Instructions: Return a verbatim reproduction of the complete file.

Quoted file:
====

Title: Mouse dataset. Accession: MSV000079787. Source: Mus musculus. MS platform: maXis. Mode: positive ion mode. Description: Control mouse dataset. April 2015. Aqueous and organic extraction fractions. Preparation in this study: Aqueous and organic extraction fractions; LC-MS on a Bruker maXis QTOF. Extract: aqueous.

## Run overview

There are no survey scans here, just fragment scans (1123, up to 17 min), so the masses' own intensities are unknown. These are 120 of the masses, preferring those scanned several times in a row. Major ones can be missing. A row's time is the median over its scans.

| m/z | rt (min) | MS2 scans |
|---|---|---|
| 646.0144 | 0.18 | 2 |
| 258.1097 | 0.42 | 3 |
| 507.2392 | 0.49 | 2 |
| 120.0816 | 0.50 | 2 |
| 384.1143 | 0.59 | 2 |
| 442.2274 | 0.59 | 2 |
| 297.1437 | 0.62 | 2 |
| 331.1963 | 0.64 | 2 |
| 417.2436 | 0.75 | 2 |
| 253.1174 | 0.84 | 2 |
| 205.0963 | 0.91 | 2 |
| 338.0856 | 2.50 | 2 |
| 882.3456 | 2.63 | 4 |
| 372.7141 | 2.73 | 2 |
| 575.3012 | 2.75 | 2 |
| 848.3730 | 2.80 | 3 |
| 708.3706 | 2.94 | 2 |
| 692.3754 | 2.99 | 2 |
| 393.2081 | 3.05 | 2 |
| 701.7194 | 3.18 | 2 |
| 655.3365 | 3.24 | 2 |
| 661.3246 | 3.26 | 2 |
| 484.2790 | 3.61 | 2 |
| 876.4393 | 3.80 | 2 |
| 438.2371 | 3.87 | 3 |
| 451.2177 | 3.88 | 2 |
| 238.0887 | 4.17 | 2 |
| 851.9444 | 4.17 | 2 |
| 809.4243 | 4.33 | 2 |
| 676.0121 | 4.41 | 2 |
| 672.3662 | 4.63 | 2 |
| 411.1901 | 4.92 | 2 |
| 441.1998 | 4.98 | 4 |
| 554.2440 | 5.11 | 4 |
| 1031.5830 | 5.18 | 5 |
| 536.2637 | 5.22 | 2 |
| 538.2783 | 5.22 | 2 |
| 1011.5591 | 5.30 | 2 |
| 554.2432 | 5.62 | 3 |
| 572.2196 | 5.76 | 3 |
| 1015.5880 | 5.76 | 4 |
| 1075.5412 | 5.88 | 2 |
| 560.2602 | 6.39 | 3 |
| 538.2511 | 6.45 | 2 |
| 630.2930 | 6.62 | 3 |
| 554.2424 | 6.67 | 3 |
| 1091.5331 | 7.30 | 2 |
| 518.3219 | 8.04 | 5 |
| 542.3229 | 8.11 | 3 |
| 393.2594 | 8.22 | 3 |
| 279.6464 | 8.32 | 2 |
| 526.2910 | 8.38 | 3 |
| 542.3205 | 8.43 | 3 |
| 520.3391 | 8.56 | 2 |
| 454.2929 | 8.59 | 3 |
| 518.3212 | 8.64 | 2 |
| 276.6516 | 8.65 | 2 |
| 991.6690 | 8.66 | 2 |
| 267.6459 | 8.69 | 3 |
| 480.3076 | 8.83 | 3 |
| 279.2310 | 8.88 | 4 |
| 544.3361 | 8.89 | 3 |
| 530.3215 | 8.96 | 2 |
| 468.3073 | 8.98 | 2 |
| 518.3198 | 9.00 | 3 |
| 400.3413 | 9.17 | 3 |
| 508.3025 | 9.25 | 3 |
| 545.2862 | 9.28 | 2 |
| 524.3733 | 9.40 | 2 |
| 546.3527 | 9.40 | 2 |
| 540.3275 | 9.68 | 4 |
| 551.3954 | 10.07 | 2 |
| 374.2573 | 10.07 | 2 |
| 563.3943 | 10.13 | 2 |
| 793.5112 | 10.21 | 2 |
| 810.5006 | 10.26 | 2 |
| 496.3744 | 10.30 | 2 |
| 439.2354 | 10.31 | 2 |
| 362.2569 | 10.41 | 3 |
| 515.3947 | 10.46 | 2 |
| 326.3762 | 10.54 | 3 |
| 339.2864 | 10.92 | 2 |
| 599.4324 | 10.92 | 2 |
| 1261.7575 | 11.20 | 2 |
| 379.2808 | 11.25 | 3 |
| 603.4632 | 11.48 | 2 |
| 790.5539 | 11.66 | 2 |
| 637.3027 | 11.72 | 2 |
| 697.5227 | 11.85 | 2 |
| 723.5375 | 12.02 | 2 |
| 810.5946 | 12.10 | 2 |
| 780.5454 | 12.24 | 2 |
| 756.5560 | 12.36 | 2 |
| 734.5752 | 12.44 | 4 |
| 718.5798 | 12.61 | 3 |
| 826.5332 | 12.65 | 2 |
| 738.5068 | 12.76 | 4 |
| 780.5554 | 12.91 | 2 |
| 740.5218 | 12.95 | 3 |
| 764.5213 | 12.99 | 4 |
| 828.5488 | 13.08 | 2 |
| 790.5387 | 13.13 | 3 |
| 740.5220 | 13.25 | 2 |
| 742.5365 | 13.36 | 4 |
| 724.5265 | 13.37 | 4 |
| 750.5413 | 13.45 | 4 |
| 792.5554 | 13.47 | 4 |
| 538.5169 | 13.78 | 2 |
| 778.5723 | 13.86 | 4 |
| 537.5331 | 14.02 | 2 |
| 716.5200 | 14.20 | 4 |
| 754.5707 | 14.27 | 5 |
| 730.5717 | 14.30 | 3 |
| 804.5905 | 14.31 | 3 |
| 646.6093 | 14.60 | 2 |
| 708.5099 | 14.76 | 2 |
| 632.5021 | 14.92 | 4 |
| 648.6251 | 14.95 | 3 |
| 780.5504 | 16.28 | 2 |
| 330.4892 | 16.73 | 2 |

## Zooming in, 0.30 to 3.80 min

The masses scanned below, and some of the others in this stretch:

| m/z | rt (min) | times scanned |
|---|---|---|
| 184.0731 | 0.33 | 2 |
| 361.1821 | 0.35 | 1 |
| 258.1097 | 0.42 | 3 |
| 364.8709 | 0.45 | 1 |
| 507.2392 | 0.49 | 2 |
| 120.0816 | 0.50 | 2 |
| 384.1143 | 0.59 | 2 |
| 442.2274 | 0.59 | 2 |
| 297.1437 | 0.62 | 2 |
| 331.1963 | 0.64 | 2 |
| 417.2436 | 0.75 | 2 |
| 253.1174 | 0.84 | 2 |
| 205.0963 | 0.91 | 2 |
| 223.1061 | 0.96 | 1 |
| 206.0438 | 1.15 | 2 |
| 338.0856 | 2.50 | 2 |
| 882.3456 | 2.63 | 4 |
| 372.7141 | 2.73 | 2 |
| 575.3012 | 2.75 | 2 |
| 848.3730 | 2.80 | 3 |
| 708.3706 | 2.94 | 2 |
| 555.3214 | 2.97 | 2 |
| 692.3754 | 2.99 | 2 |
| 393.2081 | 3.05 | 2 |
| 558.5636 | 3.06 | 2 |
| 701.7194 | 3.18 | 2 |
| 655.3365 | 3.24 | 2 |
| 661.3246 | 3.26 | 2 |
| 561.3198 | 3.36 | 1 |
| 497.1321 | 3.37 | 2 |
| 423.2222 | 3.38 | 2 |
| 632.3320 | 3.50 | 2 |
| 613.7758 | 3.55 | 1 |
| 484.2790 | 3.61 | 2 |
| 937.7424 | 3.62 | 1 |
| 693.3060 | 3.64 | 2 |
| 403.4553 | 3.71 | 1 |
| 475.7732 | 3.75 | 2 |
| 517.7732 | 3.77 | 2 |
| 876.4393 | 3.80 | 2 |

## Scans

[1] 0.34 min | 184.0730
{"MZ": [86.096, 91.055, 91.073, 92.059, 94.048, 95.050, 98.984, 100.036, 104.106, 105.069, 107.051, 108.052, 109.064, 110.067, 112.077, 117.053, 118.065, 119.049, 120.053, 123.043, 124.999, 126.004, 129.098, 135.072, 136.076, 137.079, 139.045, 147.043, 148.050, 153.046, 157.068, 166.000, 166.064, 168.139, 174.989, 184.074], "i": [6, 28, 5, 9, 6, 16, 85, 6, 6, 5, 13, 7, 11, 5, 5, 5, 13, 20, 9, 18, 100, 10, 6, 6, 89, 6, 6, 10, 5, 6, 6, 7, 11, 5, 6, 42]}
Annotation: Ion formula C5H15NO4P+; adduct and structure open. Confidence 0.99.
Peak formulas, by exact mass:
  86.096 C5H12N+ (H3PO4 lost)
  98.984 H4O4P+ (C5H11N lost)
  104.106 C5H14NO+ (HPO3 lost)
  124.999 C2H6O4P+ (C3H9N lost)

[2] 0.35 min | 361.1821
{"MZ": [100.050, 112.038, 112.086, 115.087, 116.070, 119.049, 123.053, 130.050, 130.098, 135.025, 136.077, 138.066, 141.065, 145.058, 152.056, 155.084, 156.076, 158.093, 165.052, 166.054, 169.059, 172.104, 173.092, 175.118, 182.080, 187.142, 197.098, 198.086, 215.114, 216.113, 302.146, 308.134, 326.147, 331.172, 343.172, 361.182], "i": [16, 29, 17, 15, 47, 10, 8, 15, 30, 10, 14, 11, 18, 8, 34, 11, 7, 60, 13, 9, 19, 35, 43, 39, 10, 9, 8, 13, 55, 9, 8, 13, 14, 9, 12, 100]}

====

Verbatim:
Title: Mouse dataset. Accession: MSV000079787. Source: Mus musculus. MS platform: maXis. Mode: positive ion mode. Description: Control mouse dataset. April 2015. Aqueous and organic extraction fractions. Preparation in this study: Aqueous and organic extraction fractions; LC-MS on a Bruker maXis QTOF. Extract: aqueous.

## Run overview

There are no survey scans here, just fragment scans (1123, up to 17 min), so the masses' own intensities are unknown. These are 120 of the masses, preferring those scanned several times in a row. Major ones can be missing. A row's time is the median over its scans.

| m/z | rt (min) | MS2 scans |
|---|---|---|
| 646.0144 | 0.18 | 2 |
| 258.1097 | 0.42 | 3 |
| 507.2392 | 0.49 | 2 |
| 120.0816 | 0.50 | 2 |
| 384.1143 | 0.59 | 2 |
| 442.2274 | 0.59 | 2 |
| 297.1437 | 0.62 | 2 |
| 331.1963 | 0.64 | 2 |
| 417.2436 | 0.75 | 2 |
| 253.1174 | 0.84 | 2 |
| 205.0963 | 0.91 | 2 |
| 338.0856 | 2.50 | 2 |
| 882.3456 | 2.63 | 4 |
| 372.7141 | 2.73 | 2 |
| 575.3012 | 2.75 | 2 |
| 848.3730 | 2.80 | 3 |
| 708.3706 | 2.94 | 2 |
| 692.3754 | 2.99 | 2 |
| 393.2081 | 3.05 | 2 |
| 701.7194 | 3.18 | 2 |
| 655.3365 | 3.24 | 2 |
| 661.3246 | 3.26 | 2 |
| 484.2790 | 3.61 | 2 |
| 876.4393 | 3.80 | 2 |
| 438.2371 | 3.87 | 3 |
| 451.2177 | 3.88 | 2 |
| 238.0887 | 4.17 | 2 |
| 851.9444 | 4.17 | 2 |
| 809.4243 | 4.33 | 2 |
| 676.0121 | 4.41 | 2 |
| 672.3662 | 4.63 | 2 |
| 411.1901 | 4.92 | 2 |
| 441.1998 | 4.98 | 4 |
| 554.2440 | 5.11 | 4 |
| 1031.5830 | 5.18 | 5 |
| 536.2637 | 5.22 | 2 |
| 538.2783 | 5.22 | 2 |
| 1011.5591 | 5.30 | 2 |
| 554.2432 | 5.62 | 3 |
| 572.2196 | 5.76 | 3 |
| 1015.5880 | 5.76 | 4 |
| 1075.5412 | 5.88 | 2 |
| 560.2602 | 6.39 | 3 |
| 538.2511 | 6.45 | 2 |
| 630.2930 | 6.62 | 3 |
| 554.2424 | 6.67 | 3 |
| 1091.5331 | 7.30 | 2 |
| 518.3219 | 8.04 | 5 |
| 542.3229 | 8.11 | 3 |
| 393.2594 | 8.22 | 3 |
| 279.6464 | 8.32 | 2 |
| 526.2910 | 8.38 | 3 |
| 542.3205 | 8.43 | 3 |
| 520.3391 | 8.56 | 2 |
| 454.2929 | 8.59 | 3 |
| 518.3212 | 8.64 | 2 |
| 276.6516 | 8.65 | 2 |
| 991.6690 | 8.66 | 2 |
| 267.6459 | 8.69 | 3 |
| 480.3076 | 8.83 | 3 |
| 279.2310 | 8.88 | 4 |
| 544.3361 | 8.89 | 3 |
| 530.3215 | 8.96 | 2 |
| 468.3073 | 8.98 | 2 |
| 518.3198 | 9.00 | 3 |
| 400.3413 | 9.17 | 3 |
| 508.3025 | 9.25 | 3 |
| 545.2862 | 9.28 | 2 |
| 524.3733 | 9.40 | 2 |
| 546.3527 | 9.40 | 2 |
| 540.3275 | 9.68 | 4 |
| 551.3954 | 10.07 | 2 |
| 374.2573 | 10.07 | 2 |
| 563.3943 | 10.13 | 2 |
| 793.5112 | 10.21 | 2 |
| 810.5006 | 10.26 | 2 |
| 496.3744 | 10.30 | 2 |
| 439.2354 | 10.31 | 2 |
| 362.2569 | 10.41 | 3 |
| 515.3947 | 10.46 | 2 |
| 326.3762 | 10.54 | 3 |
| 339.2864 | 10.92 | 2 |
| 599.4324 | 10.92 | 2 |
| 1261.7575 | 11.20 | 2 |
| 379.2808 | 11.25 | 3 |
| 603.4632 | 11.48 | 2 |
| 790.5539 | 11.66 | 2 |
| 637.3027 | 11.72 | 2 |
| 697.5227 | 11.85 | 2 |
| 723.5375 | 12.02 | 2 |
| 810.5946 | 12.10 | 2 |
| 780.5454 | 12.24 | 2 |
| 756.5560 | 12.36 | 2 |
| 734.5752 | 12.44 | 4 |
| 718.5798 | 12.61 | 3 |
| 826.5332 | 12.65 | 2 |
| 738.5068 | 12.76 | 4 |
| 780.5554 | 12.91 | 2 |
| 740.5218 | 12.95 | 3 |
| 764.5213 | 12.99 | 4 |
| 828.5488 | 13.08 | 2 |
| 790.5387 | 13.13 | 3 |
| 740.5220 | 13.25 | 2 |
| 742.5365 | 13.36 | 4 |
| 724.5265 | 13.37 | 4 |
| 750.5413 | 13.45 | 4 |
| 792.5554 | 13.47 | 4 |
| 538.5169 | 13.78 | 2 |
| 778.5723 | 13.86 | 4 |
| 537.5331 | 14.02 | 2 |
| 716.5200 | 14.20 | 4 |
| 754.5707 | 14.27 | 5 |
| 730.5717 | 14.30 | 3 |
| 804.5905 | 14.31 | 3 |
| 646.6093 | 14.60 | 2 |
| 708.5099 | 14.76 | 2 |
| 632.5021 | 14.92 | 4 |
| 648.6251 | 14.95 | 3 |
| 780.5504 | 16.28 | 2 |
| 330.4892 | 16.73 | 2 |

## Zooming in, 0.30 to 3.80 min

The masses scanned below, and some of the others in this stretch:

| m/z | rt (min) | times scanned |
|---|---|---|
| 184.0731 | 0.33 | 2 |
| 361.1821 | 0.35 | 1 |
| 258.1097 | 0.42 | 3 |
| 364.8709 | 0.45 | 1 |
| 507.2392 | 0.49 | 2 |
| 120.0816 | 0.50 | 2 |
| 384.1143 | 0.59 | 2 |
| 442.2274 | 0.59 | 2 |
| 297.1437 | 0.62 | 2 |
| 331.1963 | 0.64 | 2 |
| 417.2436 | 0.75 | 2 |
| 253.1174 | 0.84 | 2 |
| 205.0963 | 0.91 | 2 |
| 223.1061 | 0.96 | 1 |
| 206.0438 | 1.15 | 2 |
| 338.0856 | 2.50 | 2 |
| 882.3456 | 2.63 | 4 |
| 372.7141 | 2.73 | 2 |
| 575.3012 | 2.75 | 2 |
| 848.3730 | 2.80 | 3 |
| 708.3706 | 2.94 | 2 |
| 555.3214 | 2.97 | 2 |
| 692.3754 | 2.99 | 2 |
| 393.2081 | 3.05 | 2 |
| 558.5636 | 3.06 | 2 |
| 701.7194 | 3.18 | 2 |
| 655.3365 | 3.24 | 2 |
| 661.3246 | 3.26 | 2 |
| 561.3198 | 3.36 | 1 |
| 497.1321 | 3.37 | 2 |
| 423.2222 | 3.38 | 2 |
| 632.3320 | 3.50 | 2 |
| 613.7758 | 3.55 | 1 |
| 484.2790 | 3.61 | 2 |
| 937.7424 | 3.62 | 1 |
| 693.3060 | 3.64 | 2 |
| 403.4553 | 3.71 | 1 |
| 475.7732 | 3.75 | 2 |
| 517.7732 | 3.77 | 2 |
| 876.4393 | 3.80 | 2 |

## Scans

[1] 0.34 min | 184.0730
{"MZ": [86.096, 91.055, 91.073, 92.059, 94.048, 95.050, 98.984, 100.036, 104.106, 105.069, 107.051, 108.052, 109.064, 110.067, 112.077, 117.053, 118.065, 119.049, 120.053, 123.043, 124.999, 126.004, 129.098, 135.072, 136.076, 137.079, 139.045, 147.043, 148.050, 153.046, 157.068, 166.000, 166.064, 168.139, 174.989, 184.074], "i": [6, 28, 5, 9, 6, 16, 85, 6, 6, 5, 13, 7, 11, 5, 5, 5, 13, 20, 9, 18, 100, 10, 6, 6, 89, 6, 6, 10, 5, 6, 6, 7, 11, 5, 6, 42]}
Annotation: Ion formula C5H15NO4P+; adduct and structure open. Confidence 0.99.
Peak formulas, by exact mass:
  86.096 C5H12N+ (H3PO4 lost)
  98.984 H4O4P+ (C5H11N lost)
  104.106 C5H14NO+ (HPO3 lost)
  124.999 C2H6O4P+ (C3H9N lost)

[2] 0.35 min | 361.1821
{"MZ": [100.050, 112.038, 112.086, 115.087, 116.070, 119.049, 123.053, 130.050, 130.098, 135.025, 136.077, 138.066, 141.065, 145.058, 152.056, 155.084, 156.076, 158.093, 165.052, 166.054, 169.059, 172.104, 173.092, 175.118, 182.080, 187.142, 197.098, 198.086, 215.114, 216.113, 302.146, 308.134, 326.147, 331.172, 343.172, 361.182], "i": [16, 29, 17, 15, 47, 10, 8, 15, 30, 10, 14, 11, 18, 8, 34, 11, 7, 60, 13, 9, 19, 35, 43, 39, 10, 9, 8, 13, 55, 9, 8, 13, 14, 9, 12, 100]}